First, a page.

The dandelions bloom, and then the forsythias, and any old salt will tell you that with each of these spring occurrences come tautog and of course, striped bass.
May tides and longer, warmer days produce different types of blooms—clouds of near-microscopic phytoplankton and subsequently, zooplankton. Suddenly appearing to indulge in the Spring bounty are massive waves of baitfish—silversides, mummichogs, sand eels, bay anchovies, and mackerel, menhaden, squid, flounder—migrating or navigating in from their winter residences. The bays ripple to life.
But this is hushed insanity, a hysteria hidden under the waves. The true insanity, the tangible madness that is the start of the striper fishing season, doesn’t begin until the marone saxatillis find the schools of bait off Cape Cod.
It starts in whispers on forums, from friends, fishing acquaintances and tackle shop workers.
“My brother’s buddy lives out on the Vineyard. He got into ‘em heavy three days ago. Cows all over the place. They’ll be at the canal soon.”
“30-pounder caught at the west end. Big push of fish last night at the east turn. All feeding on top.”
You listen with reluctance. The fish can’t be here yet. It’s too early. Water’s too cold. It’s only May 6th.
Geography would dictate that fish migrating North would either need to pass around the rips of Monomoy up the outer cape, through the funnel of Buzzards Bay, or in between the Elizabethans, moving through in massive waves like flower through a sifter.
This would be the only explanation as to how the fish end up inside our bay and to locations North. Zealous anglers picture the migration like a parade, as if you could stand on a jetty overlooking the Atlantic waving to the schools of fish as they pass by, marching bands and floats in tow. But it doesn’t happen like this.
One morning toward the beginning of the month, you’re catching schoolies in the river, and the next morning, there’s fifteen to twenty pound fish crashing the surface. It’s as if they simply appeared.
The Mal de Mer had been in the water for three weeks, nearly alone in the harbor against the breakwater, joining the lobster boats and other commercial fishing vessels in a sea of otherwise empty moorings. Early May had been unseasonably cold and stormy and the few fishing trips we had taken had ended up being only wet boat rides. But finally, halfway through the month, the weather shifted.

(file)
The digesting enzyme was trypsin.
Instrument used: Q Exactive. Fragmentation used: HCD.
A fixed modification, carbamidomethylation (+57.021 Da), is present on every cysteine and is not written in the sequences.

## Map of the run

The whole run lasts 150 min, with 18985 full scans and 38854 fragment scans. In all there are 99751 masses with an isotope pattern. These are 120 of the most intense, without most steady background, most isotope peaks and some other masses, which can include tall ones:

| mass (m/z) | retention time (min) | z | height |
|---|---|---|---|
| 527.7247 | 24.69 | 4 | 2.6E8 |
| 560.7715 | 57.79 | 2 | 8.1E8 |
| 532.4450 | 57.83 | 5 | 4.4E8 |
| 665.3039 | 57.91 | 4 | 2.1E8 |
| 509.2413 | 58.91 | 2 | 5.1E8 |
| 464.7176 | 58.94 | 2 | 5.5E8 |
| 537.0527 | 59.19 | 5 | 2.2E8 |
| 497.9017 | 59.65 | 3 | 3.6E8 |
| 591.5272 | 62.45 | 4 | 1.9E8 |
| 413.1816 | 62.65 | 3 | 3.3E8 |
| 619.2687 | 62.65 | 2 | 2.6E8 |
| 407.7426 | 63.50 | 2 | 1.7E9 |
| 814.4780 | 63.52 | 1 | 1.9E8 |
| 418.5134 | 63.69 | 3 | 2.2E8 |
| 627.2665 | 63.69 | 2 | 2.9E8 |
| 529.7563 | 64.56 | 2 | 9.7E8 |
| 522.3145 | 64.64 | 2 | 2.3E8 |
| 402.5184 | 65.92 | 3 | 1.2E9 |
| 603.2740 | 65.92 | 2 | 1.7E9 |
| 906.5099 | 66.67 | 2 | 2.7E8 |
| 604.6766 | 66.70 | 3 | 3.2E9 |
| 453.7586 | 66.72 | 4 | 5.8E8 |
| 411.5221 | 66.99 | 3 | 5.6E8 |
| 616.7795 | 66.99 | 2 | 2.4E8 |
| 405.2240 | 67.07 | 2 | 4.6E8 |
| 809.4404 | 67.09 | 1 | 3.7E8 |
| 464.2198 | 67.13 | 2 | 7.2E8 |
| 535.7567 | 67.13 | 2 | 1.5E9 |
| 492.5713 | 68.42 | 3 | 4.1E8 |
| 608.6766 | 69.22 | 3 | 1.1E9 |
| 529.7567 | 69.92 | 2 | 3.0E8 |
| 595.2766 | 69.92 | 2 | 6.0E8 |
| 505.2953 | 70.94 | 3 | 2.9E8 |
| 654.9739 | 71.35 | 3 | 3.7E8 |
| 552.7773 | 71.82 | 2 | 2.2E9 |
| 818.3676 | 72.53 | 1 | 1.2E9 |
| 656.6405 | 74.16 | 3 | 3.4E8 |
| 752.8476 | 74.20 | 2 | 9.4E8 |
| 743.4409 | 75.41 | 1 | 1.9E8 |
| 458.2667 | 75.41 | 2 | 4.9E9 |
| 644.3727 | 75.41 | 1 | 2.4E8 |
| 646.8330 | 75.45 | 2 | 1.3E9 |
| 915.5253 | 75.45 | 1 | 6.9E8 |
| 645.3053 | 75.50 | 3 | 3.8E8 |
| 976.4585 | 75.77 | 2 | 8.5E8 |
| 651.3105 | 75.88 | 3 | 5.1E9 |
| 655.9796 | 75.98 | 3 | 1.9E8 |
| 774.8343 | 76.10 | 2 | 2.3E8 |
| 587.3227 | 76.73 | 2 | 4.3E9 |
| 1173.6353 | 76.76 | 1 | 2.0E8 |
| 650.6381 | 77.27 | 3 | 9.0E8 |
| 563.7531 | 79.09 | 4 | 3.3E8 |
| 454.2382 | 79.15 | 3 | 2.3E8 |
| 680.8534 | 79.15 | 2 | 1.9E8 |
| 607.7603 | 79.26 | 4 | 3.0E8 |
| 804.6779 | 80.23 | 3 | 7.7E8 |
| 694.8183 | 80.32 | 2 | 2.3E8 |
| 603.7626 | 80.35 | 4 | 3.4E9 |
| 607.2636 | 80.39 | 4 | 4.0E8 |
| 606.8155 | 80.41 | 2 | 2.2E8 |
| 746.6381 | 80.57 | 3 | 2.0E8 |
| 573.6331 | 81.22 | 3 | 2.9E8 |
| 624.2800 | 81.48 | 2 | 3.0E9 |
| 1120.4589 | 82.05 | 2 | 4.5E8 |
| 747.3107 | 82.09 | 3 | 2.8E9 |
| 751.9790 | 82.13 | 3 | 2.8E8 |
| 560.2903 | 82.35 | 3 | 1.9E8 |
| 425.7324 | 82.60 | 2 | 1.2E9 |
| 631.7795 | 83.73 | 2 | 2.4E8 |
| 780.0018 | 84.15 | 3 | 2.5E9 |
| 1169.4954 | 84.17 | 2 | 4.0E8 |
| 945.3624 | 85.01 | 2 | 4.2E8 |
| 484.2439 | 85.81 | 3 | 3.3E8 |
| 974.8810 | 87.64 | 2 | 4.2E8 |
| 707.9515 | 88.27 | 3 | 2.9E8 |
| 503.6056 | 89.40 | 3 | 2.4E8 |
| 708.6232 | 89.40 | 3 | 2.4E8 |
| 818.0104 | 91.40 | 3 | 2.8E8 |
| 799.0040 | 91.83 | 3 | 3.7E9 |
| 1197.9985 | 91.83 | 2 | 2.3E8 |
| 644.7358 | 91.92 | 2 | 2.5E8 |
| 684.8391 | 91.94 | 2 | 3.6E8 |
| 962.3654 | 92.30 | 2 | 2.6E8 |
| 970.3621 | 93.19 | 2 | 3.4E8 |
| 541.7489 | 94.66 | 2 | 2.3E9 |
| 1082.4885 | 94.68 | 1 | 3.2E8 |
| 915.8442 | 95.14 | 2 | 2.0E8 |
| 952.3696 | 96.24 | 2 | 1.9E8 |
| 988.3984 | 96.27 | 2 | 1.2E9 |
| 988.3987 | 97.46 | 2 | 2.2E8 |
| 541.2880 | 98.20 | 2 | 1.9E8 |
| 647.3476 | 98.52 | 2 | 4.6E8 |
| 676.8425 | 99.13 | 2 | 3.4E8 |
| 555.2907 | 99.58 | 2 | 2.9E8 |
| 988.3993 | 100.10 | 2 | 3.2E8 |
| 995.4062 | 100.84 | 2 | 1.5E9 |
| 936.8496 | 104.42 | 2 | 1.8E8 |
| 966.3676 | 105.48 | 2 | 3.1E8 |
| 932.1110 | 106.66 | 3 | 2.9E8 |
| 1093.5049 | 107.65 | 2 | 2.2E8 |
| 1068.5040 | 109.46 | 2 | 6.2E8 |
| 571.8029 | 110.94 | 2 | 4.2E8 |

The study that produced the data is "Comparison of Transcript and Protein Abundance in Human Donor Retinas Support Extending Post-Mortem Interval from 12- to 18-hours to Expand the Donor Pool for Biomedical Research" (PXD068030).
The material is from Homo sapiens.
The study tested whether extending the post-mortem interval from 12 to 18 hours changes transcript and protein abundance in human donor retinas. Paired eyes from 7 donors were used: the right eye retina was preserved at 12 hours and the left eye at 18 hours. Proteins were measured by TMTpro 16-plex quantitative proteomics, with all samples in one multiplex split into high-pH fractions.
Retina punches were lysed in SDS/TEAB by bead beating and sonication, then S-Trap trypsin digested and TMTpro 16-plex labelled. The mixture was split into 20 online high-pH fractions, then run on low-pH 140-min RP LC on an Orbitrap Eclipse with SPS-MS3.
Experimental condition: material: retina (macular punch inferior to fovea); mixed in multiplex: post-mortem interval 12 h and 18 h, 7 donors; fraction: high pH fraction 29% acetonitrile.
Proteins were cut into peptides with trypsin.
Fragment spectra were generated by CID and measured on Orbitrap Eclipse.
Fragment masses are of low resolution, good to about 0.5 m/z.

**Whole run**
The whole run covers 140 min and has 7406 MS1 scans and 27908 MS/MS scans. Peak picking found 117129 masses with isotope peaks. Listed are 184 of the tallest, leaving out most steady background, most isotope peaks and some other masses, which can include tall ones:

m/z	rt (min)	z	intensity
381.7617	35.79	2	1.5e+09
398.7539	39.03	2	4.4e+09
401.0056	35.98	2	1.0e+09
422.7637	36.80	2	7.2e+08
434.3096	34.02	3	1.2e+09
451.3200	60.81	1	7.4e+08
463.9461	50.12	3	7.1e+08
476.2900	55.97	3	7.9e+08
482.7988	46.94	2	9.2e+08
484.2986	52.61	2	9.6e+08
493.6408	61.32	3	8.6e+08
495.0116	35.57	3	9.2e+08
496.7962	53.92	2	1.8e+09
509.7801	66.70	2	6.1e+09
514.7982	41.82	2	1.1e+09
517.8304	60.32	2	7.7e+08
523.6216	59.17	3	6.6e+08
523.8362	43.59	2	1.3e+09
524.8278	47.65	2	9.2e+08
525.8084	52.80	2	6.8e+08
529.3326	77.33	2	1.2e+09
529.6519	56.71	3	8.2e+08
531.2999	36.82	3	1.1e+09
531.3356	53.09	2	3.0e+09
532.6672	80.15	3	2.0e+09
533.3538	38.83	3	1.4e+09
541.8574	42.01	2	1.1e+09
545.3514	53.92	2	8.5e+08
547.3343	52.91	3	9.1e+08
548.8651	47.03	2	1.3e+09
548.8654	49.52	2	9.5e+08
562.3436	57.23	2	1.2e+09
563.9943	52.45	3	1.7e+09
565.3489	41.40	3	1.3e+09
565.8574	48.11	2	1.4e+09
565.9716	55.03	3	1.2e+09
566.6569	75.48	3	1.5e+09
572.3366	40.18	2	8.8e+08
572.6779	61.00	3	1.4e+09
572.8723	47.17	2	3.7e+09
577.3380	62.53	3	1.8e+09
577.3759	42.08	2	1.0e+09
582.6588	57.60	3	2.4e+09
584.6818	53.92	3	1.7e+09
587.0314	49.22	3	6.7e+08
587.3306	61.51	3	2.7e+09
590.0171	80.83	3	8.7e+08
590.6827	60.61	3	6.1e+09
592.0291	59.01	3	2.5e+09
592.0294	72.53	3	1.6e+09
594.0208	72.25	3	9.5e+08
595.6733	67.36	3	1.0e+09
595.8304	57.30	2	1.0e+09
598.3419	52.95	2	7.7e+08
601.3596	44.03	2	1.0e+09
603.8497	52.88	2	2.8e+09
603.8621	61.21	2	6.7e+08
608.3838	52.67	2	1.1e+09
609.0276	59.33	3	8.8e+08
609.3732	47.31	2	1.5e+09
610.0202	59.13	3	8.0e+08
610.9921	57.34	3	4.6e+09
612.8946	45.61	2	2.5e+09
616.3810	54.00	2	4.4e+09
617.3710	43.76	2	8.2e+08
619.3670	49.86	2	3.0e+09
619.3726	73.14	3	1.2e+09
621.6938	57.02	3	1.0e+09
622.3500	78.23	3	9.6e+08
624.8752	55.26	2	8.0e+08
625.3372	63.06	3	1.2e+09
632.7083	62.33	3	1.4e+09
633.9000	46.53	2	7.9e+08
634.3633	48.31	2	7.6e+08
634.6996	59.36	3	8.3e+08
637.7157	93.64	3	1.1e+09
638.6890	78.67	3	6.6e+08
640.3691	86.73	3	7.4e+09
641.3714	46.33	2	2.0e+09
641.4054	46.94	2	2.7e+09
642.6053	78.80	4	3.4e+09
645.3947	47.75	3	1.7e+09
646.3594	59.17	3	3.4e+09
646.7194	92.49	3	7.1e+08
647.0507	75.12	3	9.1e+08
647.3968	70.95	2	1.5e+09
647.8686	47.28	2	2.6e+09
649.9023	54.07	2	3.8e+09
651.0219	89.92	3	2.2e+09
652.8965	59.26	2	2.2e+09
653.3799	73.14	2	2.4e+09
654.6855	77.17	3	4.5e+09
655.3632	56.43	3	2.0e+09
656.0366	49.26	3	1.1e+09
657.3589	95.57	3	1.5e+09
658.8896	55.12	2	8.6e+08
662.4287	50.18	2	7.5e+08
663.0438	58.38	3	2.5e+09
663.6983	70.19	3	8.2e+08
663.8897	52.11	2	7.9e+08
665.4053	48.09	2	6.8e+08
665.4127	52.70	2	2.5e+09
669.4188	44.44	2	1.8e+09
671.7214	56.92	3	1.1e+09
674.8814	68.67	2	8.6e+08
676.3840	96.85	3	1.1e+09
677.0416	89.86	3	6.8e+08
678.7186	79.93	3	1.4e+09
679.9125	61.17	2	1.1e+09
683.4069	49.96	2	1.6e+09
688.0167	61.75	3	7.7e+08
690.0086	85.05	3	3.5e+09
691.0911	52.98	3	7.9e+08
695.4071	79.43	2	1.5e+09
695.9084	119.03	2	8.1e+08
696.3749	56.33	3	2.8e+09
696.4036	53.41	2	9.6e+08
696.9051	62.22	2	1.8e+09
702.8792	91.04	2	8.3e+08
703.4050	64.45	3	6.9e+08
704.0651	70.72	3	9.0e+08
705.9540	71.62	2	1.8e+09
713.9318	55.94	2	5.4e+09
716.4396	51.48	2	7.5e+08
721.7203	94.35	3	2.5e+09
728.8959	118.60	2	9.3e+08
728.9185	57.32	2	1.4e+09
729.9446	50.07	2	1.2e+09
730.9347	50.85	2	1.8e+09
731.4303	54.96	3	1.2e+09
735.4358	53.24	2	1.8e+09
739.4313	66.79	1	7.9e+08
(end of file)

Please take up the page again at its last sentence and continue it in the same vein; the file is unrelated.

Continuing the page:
It was the type of May night I remember from childhood; a light breeze, calm seas and the sweet warmth of the days and twilights that seem to last longer than physically possible.
My brother Jimmy brings his girlfriend, Mckayla, who’s never been on a boat. He packs a cooler with warm Bud Lights and we order fried clam rolls. We cruise out into the bay, make the turn at the channel marker and point north, no destination plugged into the chartplotter. Daylight dances toward twilight, terns and plovers and cormorants meander and watch us curiously. I turn off the engine and the Mal de Mer drifts with the outgoing tide, past the flat.
Then we hear it. Birds. Lots of them. I pull out the binoculars and scan the horizon. They circle and dive inside the bay in a fast moving rip off the point of the beach. I crank the Yamaha and open her up and she planes, whining loudly as we approach the school. We stop just outside, rods in hand and at the ready.
Bass are jumping out of the water, beating the baitfish with their tales, chasing them through the rip. From the bow, I can see the schools of bass inches below the water, prowling and attacking the wild-eyed baitfish. The micro schoolies are present, but alongside them are the new arrivals, the keeper fish hungry from their travels. The terns rain down on the water, circling and diving.
A drag is singing at the back of the boat as Mckayla is fighting a fish. She reels clunkily, but works the rod back to gain line. Jimmy helps her keep the tip up, Bud Light in hand. Soon, the fish is at the side of the boat.
I lift it up, stripes dark, a product of the deeper water it’s been traveling in. Sealice, the telltale sign of a new arrival, scurry along its body. The fish goes back in the water, and there’s high fives and we crack another beer. The beer is warm, but it goes down smooth.